Basic changes of mentality needed for economic reform
The China Post news staffLawmakers have set up a cross-party alliance to tackle the country's economic woes. It is not a new legislative committee, but rather a platform where all camps in the Legislature can engage in a dialogue to iron out their differences.
February 23, 2014, 12:06 am TWN
While inter-party negotiations have been common inside the Legislature, the forming of the alliance seems to signal some fundamental changes in the way opposing camps see and treat one another.
The lawmakers — who have been eager to antagonize, rather than cooperate with each other — are showing more willingness to set aside their “hostility” and ideological differences for pressing matters.
The lawmakers may be friends in private and bear no hostility against each other, but in public they are “rivals” representing different interests, ideologies and constituents. That means setting aside these “specific” interests, ideologies and constituents for the broader well being of the entire nation may not be always possible, or desirable, in a democracy where all lawmakers have re-election concerns.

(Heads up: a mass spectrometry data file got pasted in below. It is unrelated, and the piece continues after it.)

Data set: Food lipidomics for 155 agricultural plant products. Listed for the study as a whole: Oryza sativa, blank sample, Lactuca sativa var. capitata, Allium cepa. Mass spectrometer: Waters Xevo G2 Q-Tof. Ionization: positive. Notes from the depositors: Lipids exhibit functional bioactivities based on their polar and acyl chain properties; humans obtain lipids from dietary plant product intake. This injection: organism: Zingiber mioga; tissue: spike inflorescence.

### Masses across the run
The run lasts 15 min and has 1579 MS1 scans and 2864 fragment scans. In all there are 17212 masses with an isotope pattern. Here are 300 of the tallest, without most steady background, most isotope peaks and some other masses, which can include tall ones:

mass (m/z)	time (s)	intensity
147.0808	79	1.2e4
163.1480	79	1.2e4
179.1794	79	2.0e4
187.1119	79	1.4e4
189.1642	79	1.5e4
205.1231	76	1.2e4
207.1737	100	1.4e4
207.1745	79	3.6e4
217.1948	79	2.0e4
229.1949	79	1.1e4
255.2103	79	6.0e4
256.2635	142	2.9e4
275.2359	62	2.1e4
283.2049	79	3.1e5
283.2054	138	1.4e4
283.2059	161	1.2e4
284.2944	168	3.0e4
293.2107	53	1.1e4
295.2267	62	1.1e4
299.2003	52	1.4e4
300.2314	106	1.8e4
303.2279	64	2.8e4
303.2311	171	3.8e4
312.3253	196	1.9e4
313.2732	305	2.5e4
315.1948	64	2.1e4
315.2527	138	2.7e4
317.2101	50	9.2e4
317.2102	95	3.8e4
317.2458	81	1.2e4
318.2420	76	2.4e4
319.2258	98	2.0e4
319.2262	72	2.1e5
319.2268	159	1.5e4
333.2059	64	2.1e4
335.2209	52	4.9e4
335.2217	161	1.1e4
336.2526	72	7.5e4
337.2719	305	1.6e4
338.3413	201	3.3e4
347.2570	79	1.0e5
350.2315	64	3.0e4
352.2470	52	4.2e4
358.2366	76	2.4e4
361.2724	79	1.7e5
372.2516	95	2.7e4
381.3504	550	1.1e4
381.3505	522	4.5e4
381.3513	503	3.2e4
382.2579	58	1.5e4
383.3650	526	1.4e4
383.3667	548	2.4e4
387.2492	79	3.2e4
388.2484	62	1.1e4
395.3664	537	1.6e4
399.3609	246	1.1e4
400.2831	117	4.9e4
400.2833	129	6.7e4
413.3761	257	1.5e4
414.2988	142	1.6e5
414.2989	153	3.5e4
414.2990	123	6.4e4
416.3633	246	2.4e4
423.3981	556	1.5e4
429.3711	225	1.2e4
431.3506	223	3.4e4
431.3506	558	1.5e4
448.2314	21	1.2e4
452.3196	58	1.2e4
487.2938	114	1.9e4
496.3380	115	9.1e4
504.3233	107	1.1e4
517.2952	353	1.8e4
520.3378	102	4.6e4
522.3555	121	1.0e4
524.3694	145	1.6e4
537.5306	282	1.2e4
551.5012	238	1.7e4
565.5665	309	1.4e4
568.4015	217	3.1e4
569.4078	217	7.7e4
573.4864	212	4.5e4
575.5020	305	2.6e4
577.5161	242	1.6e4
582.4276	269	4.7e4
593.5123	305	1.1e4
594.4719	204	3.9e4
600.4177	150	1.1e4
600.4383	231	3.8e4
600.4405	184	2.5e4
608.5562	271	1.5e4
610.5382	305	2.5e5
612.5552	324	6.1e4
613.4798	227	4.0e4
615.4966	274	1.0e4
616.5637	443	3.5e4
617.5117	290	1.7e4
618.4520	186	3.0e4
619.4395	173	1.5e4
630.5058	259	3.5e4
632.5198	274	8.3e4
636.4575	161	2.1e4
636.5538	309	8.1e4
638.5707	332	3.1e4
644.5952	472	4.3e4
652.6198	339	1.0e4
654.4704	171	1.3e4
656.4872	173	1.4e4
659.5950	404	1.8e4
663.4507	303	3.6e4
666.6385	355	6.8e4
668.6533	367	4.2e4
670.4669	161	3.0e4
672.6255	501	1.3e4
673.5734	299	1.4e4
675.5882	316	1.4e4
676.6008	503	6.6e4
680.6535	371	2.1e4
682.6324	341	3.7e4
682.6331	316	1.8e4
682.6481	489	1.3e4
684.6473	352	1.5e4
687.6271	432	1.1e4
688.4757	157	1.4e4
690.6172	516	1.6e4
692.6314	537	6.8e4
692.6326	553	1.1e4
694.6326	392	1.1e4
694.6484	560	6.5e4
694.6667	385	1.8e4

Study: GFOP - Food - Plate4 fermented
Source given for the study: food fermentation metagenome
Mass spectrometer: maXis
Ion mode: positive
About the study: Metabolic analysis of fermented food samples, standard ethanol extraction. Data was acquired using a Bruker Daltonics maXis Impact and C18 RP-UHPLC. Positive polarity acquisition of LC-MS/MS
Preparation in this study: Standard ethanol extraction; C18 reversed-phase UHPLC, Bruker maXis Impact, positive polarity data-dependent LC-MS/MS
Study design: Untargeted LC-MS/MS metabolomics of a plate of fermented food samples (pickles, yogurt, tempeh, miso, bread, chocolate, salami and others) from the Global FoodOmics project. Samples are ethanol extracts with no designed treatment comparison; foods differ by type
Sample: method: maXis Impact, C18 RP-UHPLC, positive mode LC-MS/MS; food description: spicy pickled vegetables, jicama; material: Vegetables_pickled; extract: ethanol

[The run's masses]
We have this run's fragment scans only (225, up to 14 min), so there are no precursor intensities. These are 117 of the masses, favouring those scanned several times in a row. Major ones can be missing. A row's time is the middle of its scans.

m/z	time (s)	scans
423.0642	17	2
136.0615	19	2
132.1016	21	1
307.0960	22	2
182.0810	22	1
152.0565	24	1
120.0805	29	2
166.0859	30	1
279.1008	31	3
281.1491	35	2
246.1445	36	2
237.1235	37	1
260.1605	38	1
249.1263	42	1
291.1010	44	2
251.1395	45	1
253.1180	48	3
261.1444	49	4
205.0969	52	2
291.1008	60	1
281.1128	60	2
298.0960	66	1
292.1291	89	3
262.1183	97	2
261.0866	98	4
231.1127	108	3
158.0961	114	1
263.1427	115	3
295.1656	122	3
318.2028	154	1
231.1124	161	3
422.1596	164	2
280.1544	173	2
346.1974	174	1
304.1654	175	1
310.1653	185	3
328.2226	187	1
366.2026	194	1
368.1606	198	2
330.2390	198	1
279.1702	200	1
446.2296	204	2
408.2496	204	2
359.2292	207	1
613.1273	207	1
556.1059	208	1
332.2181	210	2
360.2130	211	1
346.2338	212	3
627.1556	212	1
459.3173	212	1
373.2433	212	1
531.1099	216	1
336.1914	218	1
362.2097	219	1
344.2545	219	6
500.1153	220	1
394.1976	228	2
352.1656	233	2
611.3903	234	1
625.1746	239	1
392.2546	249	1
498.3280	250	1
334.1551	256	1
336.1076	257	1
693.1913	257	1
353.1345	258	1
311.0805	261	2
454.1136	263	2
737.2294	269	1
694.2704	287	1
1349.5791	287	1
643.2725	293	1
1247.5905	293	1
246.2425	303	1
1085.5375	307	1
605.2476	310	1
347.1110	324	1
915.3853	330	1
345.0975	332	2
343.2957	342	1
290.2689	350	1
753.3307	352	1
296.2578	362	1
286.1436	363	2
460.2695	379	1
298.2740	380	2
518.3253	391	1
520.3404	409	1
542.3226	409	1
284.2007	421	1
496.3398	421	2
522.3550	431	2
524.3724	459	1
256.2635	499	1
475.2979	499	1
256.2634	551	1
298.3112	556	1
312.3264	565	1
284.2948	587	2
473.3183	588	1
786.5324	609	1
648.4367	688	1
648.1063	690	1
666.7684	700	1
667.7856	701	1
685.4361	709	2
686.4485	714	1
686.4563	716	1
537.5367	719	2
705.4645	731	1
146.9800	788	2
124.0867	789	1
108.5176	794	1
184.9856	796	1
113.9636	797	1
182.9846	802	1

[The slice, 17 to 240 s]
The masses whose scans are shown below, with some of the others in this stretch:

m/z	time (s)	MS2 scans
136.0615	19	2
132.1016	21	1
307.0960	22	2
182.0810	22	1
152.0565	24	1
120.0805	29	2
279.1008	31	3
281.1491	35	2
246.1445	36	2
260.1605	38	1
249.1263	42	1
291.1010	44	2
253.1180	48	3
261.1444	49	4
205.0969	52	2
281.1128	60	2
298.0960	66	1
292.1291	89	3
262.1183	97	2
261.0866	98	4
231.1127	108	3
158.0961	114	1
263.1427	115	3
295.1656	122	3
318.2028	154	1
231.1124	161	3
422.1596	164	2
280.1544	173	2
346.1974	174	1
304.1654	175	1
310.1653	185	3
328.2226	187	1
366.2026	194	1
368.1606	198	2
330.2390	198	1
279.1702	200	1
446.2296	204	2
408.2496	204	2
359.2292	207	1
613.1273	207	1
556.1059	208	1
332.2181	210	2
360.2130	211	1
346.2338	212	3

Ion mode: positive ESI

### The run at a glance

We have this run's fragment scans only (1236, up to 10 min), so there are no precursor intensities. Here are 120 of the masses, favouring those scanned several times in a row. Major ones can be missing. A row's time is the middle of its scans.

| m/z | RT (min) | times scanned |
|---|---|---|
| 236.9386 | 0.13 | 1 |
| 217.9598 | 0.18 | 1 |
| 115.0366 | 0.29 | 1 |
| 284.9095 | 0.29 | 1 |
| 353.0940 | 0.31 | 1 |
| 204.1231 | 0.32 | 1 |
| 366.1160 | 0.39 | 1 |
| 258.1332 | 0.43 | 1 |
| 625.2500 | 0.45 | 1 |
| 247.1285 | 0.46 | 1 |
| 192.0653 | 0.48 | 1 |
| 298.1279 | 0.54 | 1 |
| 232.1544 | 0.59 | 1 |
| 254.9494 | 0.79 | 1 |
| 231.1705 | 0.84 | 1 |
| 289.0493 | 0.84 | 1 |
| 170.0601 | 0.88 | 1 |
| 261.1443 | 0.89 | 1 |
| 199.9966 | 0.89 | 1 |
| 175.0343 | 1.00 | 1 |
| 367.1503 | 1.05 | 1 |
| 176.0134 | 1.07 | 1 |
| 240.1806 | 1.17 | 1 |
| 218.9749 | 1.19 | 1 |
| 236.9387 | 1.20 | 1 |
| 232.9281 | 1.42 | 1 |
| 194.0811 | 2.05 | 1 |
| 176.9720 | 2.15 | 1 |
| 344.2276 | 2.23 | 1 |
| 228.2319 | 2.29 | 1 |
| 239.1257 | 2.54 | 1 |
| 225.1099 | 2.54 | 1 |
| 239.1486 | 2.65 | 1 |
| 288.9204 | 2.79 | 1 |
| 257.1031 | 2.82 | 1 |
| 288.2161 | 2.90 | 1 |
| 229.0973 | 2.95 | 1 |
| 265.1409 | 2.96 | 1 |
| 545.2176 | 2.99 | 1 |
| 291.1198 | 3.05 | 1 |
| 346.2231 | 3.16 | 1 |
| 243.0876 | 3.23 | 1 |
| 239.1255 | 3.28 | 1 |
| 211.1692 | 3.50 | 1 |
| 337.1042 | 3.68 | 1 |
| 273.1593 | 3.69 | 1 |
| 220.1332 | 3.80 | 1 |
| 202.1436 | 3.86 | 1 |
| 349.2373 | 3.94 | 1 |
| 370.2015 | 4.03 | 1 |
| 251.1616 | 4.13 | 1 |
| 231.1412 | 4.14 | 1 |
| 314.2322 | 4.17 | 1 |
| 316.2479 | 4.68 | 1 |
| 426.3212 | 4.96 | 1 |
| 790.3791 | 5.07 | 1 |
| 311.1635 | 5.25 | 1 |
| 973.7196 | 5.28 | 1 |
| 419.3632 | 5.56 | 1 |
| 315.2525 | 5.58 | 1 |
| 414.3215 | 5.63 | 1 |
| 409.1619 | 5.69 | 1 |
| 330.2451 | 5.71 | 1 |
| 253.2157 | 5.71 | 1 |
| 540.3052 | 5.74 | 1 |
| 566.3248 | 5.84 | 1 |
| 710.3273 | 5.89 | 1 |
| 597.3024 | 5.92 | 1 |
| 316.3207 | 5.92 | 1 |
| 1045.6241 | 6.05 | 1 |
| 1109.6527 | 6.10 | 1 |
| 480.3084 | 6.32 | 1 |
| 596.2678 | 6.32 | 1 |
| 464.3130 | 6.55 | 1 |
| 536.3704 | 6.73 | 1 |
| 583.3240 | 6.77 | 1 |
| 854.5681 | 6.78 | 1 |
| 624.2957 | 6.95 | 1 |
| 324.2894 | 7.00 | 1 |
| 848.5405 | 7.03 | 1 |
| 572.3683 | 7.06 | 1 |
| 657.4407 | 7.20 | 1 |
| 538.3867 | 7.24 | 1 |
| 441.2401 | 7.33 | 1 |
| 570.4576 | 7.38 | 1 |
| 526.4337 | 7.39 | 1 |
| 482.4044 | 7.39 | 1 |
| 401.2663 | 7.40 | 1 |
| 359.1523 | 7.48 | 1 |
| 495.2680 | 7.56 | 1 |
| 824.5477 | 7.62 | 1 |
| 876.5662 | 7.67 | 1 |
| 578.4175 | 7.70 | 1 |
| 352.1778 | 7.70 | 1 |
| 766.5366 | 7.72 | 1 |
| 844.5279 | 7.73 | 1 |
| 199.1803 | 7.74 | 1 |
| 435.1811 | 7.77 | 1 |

But Taiwan has come to a critical point where the nation can no longer afford to see its broader interests constantly hijacked by partisan and ideological interests.
Commenting on the establishment of the alliance, Legislator Ker Chien-ming, head of the main opposition Democratic Progressive Party (DPP) caucus, pointed out the obvious: The biggest issue in Taiwan now is the economy and it is imperative the Legislature tackle related issues in the coming sessions.
While the alliance has received blessings from the all parties represented in the Legislature, it remains to be seen whether the lawmakers will deliver what they promise.
Its first major test will come in the form of the review of the Cross-Strait Trade in Services Agreement, which has been sitting idly in the Legislature for months after being signed by Taipei and Beijing. The government has been eager to have the pact ratified by the Legislature as soon as possible, but the main opposition camp has been bent on blocking it.
We do hope that the forming of the alliance has really ushered in fundamental changes in the operation of the Legislature, with lawmakers now more apt to embrace cooperation instead of antagonism.
Indeed, we need fundamental changes in many other aspects. Policy changes alone cannot solve our economic problems; the economic reform must be supported by changes in the way this nation sees itself.